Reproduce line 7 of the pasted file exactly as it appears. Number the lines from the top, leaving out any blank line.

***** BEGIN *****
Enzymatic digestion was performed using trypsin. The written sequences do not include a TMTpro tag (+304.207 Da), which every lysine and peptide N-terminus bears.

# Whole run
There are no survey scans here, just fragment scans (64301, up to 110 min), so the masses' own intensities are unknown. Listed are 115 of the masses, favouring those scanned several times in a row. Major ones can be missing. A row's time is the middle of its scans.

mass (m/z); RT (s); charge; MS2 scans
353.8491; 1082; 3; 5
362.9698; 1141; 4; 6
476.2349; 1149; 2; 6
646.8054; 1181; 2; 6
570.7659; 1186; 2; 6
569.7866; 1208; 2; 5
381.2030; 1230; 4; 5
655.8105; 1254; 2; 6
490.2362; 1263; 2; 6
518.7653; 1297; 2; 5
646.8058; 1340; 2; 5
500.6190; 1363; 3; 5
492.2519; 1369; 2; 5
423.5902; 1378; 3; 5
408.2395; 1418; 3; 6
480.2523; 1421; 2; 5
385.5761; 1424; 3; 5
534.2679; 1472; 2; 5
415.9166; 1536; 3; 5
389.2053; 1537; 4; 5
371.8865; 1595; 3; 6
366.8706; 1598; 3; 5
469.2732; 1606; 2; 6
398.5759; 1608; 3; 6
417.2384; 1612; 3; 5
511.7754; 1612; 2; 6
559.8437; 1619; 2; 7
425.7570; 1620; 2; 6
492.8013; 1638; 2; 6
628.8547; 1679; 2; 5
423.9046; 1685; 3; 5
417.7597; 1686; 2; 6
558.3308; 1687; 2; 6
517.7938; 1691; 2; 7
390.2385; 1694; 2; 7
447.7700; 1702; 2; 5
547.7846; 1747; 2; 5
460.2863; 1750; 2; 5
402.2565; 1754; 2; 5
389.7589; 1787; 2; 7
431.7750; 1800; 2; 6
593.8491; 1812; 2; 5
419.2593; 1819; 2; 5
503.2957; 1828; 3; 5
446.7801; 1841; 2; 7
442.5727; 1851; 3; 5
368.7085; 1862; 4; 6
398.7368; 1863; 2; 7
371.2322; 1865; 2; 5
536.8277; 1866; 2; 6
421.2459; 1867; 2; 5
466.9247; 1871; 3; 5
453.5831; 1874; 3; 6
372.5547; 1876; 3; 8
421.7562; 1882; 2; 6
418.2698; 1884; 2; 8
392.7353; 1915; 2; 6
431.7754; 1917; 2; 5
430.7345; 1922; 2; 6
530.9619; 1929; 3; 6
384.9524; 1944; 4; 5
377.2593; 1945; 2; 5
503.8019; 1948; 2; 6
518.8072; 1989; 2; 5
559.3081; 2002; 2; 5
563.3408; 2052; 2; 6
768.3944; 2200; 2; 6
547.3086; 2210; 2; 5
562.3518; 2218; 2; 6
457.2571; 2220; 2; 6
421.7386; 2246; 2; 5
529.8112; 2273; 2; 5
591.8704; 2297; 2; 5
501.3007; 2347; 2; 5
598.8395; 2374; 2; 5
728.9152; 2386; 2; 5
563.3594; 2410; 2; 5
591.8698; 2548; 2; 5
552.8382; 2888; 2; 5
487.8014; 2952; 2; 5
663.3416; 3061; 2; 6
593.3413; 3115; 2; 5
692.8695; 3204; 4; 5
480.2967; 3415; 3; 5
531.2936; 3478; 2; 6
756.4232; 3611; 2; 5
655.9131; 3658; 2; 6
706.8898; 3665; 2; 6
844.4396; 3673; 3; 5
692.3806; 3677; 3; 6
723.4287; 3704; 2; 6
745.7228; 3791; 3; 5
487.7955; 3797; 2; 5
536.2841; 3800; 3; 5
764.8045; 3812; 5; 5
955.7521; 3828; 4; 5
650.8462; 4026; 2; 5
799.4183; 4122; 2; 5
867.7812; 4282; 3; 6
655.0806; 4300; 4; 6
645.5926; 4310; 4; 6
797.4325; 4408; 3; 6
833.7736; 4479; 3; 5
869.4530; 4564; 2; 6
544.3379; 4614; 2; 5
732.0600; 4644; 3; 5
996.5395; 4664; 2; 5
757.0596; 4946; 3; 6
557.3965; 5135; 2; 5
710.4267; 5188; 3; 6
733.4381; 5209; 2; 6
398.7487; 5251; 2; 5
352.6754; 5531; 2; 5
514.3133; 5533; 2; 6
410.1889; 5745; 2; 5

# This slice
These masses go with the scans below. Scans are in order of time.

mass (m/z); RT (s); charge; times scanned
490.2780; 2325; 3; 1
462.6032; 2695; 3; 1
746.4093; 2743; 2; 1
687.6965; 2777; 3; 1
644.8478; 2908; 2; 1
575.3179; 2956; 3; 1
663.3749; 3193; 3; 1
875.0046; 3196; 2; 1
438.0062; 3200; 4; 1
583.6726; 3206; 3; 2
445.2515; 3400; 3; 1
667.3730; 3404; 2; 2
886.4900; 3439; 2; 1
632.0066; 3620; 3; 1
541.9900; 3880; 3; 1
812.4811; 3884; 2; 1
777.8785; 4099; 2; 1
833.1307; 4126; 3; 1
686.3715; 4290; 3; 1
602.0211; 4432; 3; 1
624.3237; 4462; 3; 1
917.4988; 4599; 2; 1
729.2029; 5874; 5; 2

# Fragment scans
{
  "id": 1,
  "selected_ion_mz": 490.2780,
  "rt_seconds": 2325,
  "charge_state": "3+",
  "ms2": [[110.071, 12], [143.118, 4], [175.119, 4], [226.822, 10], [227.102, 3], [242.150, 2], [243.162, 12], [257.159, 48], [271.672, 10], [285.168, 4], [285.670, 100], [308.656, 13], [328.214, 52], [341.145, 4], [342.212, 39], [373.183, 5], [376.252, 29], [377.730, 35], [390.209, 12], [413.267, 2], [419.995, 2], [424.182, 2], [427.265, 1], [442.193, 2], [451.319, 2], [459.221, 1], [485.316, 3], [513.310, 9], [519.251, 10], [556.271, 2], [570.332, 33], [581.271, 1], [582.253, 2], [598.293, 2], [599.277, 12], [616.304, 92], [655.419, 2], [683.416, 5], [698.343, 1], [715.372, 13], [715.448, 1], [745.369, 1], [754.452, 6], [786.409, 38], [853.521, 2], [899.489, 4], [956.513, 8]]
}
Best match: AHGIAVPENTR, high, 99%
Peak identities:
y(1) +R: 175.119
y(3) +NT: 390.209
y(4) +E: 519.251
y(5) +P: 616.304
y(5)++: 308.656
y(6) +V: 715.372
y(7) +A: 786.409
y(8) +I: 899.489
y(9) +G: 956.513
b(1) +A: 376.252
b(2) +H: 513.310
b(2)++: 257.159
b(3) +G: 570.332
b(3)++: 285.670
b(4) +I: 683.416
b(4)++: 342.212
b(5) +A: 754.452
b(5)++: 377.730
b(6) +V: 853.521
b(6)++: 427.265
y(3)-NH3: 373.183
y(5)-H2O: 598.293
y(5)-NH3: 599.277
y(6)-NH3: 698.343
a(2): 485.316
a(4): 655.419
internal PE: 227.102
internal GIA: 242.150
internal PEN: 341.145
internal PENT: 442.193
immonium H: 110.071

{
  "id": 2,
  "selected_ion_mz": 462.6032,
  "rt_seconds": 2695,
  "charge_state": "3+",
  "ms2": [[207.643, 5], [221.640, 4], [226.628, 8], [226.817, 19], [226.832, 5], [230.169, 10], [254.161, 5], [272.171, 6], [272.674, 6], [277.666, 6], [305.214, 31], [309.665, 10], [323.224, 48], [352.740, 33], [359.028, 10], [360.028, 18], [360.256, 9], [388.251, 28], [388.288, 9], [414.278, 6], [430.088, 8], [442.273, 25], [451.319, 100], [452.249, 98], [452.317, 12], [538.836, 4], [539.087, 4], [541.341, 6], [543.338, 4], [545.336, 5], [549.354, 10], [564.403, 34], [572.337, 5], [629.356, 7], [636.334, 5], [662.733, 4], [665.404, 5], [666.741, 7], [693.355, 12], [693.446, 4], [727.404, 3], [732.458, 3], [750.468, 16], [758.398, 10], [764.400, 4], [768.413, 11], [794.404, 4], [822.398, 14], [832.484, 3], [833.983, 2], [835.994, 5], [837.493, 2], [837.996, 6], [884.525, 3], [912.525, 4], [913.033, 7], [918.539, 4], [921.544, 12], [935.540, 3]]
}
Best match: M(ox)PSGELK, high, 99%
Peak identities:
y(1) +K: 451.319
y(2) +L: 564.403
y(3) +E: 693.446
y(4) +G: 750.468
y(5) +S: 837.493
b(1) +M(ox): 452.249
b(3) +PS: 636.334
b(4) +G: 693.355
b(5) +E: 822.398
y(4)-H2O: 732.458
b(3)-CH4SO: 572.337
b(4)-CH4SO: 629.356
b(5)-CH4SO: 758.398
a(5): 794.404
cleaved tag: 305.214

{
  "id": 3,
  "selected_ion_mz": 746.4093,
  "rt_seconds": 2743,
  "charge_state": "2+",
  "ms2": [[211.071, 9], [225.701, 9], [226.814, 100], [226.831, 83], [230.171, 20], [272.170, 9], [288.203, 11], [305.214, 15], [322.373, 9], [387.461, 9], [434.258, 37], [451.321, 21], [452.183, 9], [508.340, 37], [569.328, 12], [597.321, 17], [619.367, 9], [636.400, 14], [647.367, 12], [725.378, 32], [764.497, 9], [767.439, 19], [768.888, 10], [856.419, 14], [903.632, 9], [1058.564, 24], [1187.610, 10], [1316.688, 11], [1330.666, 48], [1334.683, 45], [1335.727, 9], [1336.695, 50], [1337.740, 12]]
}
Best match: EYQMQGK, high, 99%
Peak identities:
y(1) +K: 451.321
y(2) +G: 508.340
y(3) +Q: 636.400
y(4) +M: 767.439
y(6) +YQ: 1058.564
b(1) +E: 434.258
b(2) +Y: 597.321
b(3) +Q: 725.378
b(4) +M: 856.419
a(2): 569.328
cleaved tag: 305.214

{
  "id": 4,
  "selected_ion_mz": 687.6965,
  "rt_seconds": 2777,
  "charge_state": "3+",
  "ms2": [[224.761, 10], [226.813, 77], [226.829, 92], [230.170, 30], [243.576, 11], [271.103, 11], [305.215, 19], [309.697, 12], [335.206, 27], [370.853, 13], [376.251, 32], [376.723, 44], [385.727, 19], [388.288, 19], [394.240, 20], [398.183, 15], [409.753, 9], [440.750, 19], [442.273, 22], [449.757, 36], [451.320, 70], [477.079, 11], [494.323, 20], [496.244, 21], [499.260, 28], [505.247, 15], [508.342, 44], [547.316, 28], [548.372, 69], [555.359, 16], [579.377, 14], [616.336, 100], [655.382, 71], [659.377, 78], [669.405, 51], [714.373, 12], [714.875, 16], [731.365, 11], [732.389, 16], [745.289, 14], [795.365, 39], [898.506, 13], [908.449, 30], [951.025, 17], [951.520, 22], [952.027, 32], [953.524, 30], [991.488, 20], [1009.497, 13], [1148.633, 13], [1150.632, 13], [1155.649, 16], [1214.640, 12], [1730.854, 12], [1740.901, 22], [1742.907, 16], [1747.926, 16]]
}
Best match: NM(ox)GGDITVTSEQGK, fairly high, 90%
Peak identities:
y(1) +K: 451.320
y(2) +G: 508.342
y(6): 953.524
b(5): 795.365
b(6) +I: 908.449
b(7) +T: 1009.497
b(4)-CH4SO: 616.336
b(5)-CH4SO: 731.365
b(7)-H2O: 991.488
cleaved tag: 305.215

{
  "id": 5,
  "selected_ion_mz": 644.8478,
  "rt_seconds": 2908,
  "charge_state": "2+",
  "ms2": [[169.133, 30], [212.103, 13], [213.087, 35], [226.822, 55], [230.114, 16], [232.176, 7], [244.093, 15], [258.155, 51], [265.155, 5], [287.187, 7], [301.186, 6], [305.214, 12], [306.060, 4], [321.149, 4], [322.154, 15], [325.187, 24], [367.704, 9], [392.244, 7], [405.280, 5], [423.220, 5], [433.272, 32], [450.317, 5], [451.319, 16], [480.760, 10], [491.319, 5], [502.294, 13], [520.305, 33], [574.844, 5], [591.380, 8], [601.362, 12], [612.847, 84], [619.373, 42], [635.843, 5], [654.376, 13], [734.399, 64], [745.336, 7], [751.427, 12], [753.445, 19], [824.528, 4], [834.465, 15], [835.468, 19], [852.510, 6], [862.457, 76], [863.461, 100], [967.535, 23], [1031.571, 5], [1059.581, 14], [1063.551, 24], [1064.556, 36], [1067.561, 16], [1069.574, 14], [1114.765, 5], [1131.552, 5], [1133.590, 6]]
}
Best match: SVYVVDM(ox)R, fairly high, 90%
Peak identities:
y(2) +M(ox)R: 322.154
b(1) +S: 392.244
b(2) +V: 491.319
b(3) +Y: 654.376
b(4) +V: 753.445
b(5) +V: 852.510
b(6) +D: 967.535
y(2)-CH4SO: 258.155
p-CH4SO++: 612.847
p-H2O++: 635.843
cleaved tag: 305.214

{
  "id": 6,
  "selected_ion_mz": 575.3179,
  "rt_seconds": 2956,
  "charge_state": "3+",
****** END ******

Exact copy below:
476.2349; 1149; 2; 6